New Rep’s Eurydice, the ART’s Let Me Down Easy, SpeakEasy’s The Light in the Piazza
EURYDICE: What if Orpheus’s wife chose oblivion over the return to complicated life?
A young woman steps off the Elevator Styx into a Hades ruled by Pee-wee Herman. The estimable Anna Deavere Smith embodies victims of war, cancer, and the Rwandan genocide as she turns herself into a Nancy Drew seeking to solve the mystery of “grace.” Mortality is on the menu this week in New Repertory Theatre’s Eurydice (at the Arsenal Center for the Arts through October 5) and the American Repertory Theatre’s Let Me Down Easy (at the Loeb Drama Center through October 11), works so diverse and piercing that they demonstrate the groaning board of theater, with shimmering myth at one end of the table, incisive documentary opposite.
Sarah Ruhl, now 34, began her profound and playful meditation on Orpheus’s wife while still a graduate student at Brown mourning a father who had died when she was 20. That her teacher was Paula Vogel will be apparent to anyone spellbound at the intersection of poetry and whimsy that is the locus of her work. In Eurydice, Ruhl shifts the focus from the ultimate music man, who induces the gods to release his dead wife and then loses her again when he fails to follow instructions, to Eurydice herself, as she’s caught between her desire to follow her husband back into the world and the delicate limbo in which she has reconnected with her deceased dad. Welcoming her to the Underworld, Eurydice’s father teaches her forgotten words and family history. And when the daughter who at first does not remember him (she thinks he’s a porter) demands to be shown to her room in this borderless territory occupied by a bossy chorus of talking stones and ruled by a petulant prince on a tricycle, he lovingly constructs her a shelter of string.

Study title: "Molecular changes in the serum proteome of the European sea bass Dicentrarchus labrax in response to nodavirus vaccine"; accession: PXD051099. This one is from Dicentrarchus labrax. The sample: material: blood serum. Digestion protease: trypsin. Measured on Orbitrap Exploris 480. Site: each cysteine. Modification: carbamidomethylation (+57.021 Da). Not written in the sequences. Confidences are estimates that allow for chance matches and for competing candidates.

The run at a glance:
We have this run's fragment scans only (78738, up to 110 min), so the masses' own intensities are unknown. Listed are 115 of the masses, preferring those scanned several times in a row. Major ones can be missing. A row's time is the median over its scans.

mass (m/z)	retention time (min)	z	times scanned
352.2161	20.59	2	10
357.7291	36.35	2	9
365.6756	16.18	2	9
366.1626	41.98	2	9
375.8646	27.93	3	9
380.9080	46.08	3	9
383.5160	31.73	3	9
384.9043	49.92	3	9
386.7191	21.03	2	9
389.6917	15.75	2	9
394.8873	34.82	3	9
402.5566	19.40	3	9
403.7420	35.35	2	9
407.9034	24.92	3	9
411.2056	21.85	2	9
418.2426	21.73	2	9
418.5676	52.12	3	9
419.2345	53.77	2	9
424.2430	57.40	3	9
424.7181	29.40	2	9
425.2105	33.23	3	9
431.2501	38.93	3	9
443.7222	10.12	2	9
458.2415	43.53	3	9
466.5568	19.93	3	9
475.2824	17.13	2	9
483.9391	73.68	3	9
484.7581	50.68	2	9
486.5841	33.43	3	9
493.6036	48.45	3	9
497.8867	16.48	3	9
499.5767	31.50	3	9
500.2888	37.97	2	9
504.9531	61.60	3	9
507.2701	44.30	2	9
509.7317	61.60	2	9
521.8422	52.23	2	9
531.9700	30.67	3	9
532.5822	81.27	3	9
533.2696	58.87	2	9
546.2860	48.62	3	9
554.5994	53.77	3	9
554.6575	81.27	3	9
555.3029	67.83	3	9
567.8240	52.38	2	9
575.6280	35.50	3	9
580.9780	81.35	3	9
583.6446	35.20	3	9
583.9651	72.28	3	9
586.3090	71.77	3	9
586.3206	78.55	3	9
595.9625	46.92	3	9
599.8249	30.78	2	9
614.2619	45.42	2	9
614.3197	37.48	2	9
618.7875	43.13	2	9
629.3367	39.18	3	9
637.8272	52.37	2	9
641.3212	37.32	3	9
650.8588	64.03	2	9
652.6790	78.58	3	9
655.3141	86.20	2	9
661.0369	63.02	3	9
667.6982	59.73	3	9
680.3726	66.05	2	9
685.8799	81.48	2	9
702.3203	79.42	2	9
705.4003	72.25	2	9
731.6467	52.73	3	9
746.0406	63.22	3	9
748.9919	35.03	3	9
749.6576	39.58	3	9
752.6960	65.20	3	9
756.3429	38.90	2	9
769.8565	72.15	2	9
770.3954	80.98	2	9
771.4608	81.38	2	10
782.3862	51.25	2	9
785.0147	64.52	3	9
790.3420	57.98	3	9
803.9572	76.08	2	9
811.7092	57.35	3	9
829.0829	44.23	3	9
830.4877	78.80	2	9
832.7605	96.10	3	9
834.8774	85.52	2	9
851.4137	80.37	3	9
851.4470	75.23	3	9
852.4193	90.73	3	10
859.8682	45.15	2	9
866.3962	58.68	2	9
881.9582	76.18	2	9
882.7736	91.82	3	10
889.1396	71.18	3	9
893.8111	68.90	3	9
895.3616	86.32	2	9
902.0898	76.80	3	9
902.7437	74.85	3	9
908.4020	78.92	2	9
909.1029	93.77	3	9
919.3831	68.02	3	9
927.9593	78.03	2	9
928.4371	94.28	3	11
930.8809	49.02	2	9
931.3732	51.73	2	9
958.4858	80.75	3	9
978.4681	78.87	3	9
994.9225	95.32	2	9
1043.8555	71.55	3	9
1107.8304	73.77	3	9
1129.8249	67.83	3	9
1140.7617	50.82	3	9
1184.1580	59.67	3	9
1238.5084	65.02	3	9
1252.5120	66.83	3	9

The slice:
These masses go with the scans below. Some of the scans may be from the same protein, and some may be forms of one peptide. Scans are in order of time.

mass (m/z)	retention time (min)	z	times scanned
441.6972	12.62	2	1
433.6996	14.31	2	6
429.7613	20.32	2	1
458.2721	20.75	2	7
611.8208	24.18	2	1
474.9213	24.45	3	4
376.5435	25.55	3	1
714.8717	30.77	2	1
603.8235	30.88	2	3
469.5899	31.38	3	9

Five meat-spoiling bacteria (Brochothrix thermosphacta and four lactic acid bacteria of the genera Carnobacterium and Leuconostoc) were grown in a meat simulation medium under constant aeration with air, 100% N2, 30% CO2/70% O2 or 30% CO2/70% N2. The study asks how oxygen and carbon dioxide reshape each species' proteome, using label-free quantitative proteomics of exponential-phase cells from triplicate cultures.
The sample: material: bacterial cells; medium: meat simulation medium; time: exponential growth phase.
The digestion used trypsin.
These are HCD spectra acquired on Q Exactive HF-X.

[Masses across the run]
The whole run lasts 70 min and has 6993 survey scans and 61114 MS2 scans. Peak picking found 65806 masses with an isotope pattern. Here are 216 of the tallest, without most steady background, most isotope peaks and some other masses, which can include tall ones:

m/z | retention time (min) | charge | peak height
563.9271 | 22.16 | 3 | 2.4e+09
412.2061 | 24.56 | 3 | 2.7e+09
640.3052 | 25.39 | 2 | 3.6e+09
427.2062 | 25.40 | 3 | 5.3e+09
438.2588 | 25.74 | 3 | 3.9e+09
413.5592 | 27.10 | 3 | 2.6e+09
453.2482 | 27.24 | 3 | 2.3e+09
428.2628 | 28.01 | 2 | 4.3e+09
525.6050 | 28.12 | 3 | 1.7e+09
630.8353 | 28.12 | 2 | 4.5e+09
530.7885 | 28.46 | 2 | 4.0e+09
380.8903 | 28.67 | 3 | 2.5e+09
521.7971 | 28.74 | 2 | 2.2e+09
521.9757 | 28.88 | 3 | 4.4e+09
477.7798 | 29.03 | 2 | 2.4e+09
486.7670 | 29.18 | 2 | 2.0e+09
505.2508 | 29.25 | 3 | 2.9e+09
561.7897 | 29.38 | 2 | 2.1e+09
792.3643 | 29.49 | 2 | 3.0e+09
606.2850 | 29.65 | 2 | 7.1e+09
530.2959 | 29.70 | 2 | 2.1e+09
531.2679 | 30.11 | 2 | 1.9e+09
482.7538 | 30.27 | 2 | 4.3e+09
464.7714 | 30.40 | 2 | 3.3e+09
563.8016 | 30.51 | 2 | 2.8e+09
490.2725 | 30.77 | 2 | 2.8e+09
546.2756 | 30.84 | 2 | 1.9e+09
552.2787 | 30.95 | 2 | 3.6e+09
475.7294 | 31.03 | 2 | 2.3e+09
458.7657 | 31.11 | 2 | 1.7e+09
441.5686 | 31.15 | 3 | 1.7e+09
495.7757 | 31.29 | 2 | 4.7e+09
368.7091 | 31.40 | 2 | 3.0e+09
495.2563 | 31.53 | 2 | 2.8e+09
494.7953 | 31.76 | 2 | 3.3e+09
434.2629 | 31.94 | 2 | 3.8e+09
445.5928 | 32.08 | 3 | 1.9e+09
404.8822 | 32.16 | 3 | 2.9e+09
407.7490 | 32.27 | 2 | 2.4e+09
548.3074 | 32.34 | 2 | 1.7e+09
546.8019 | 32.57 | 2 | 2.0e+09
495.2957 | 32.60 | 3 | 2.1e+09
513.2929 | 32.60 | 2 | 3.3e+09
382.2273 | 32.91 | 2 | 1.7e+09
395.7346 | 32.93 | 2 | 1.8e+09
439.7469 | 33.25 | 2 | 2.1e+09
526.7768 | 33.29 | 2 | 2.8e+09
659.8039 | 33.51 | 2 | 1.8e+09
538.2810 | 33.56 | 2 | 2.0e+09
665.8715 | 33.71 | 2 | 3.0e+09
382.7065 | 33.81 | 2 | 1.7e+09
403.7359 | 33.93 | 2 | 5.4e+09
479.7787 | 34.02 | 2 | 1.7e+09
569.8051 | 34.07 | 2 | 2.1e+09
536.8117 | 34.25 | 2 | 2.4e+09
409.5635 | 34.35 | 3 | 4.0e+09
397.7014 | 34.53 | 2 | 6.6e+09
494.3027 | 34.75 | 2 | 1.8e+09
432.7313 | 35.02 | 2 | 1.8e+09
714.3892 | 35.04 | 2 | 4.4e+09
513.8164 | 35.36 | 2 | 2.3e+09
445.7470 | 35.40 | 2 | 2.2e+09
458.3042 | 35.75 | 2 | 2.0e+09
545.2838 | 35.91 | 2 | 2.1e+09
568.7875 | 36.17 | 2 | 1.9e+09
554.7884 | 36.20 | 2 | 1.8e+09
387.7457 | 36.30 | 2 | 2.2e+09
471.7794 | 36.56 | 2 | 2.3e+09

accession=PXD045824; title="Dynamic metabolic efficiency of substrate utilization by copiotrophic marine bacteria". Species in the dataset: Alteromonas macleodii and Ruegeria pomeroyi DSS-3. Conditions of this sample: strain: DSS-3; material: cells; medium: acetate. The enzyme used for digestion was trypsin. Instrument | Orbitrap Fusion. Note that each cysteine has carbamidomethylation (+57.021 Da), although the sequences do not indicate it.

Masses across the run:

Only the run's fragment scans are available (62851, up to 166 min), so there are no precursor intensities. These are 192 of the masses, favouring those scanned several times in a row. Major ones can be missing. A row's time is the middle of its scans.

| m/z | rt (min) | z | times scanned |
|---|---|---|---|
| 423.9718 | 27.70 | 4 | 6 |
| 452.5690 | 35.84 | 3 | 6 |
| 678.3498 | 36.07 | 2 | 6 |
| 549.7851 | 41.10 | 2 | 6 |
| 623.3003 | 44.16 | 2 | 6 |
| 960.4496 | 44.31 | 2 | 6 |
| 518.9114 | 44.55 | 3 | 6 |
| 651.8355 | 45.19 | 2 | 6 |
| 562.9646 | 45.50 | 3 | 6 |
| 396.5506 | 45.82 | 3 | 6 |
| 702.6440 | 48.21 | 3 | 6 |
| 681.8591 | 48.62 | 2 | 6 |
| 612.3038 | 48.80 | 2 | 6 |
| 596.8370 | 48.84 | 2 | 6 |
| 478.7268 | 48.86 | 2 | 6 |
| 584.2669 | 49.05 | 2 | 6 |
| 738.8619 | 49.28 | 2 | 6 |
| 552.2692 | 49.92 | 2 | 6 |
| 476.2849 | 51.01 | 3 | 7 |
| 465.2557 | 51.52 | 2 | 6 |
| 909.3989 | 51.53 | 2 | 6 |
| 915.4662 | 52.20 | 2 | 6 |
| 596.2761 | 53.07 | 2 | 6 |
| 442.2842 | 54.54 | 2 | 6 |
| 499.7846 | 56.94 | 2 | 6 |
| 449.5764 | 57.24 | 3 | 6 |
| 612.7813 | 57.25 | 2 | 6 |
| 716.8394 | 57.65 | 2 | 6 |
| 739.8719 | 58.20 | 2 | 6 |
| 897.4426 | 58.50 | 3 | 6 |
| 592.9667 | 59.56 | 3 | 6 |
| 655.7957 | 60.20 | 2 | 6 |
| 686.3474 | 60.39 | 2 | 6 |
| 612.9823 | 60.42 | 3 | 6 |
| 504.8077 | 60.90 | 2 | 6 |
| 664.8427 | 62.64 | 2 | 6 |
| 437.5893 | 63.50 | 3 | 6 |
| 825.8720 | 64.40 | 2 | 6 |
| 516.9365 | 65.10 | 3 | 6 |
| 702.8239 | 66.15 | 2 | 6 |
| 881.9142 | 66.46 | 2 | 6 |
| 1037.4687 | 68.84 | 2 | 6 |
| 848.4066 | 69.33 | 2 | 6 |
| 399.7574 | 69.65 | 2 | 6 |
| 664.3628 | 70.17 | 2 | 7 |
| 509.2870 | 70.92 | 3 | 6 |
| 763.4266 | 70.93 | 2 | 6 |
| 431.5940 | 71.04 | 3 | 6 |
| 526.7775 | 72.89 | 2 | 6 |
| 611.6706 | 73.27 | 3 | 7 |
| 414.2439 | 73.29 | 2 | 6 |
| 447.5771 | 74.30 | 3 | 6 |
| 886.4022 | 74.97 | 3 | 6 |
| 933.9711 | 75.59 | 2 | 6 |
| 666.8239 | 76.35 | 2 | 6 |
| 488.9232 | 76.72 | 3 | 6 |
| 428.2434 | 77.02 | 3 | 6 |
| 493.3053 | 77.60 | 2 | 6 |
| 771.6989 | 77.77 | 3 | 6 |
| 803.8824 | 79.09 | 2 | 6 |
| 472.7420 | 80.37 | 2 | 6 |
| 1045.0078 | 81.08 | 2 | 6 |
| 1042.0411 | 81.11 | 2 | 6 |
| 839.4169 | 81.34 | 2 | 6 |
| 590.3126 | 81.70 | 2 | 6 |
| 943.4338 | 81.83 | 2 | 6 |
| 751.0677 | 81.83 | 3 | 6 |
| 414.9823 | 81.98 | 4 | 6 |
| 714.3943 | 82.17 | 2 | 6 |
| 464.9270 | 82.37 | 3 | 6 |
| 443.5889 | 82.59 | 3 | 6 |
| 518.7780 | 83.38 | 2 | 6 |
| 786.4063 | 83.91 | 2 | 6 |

Ruhl’s unconventional Eurydice explores both the pain of loss and the converse comforts of memory and forgetting, music and language. Orpheus’s thoughts are tunes; Eurydice loves books. In Hades, where the river Lethe is a slit in the floor, the Stones advocate letting go of earthly recollection. And in Ruhl’s Freudian version of the tale, it is not Orpheus who makes the mistake that sends his recovered wife back to the Underworld but Eurydice herself, choosing childish oblivion over a return to complicated life.
Ruhl’s work must be difficult to pull off, teetering as it does between mystery and quirkiness. Much of its affect is in its imaginative imagery and strange non sequitur. Hell is reached by an elevator in which it’s always raining. Eurydice, unable to summon Orpheus’s name, recalls that “it starts with my mouth like a ball of twine.” Director Rick Lombardo adds to the Alice in the Underworld scenario a percolating, otherworldly sonic landscape, and Janie E. Howland’s set makes Hades look like the inside of an atom: a blue cave in which curved metal rods delineate the orbits of electron-like spheres that constantly change color.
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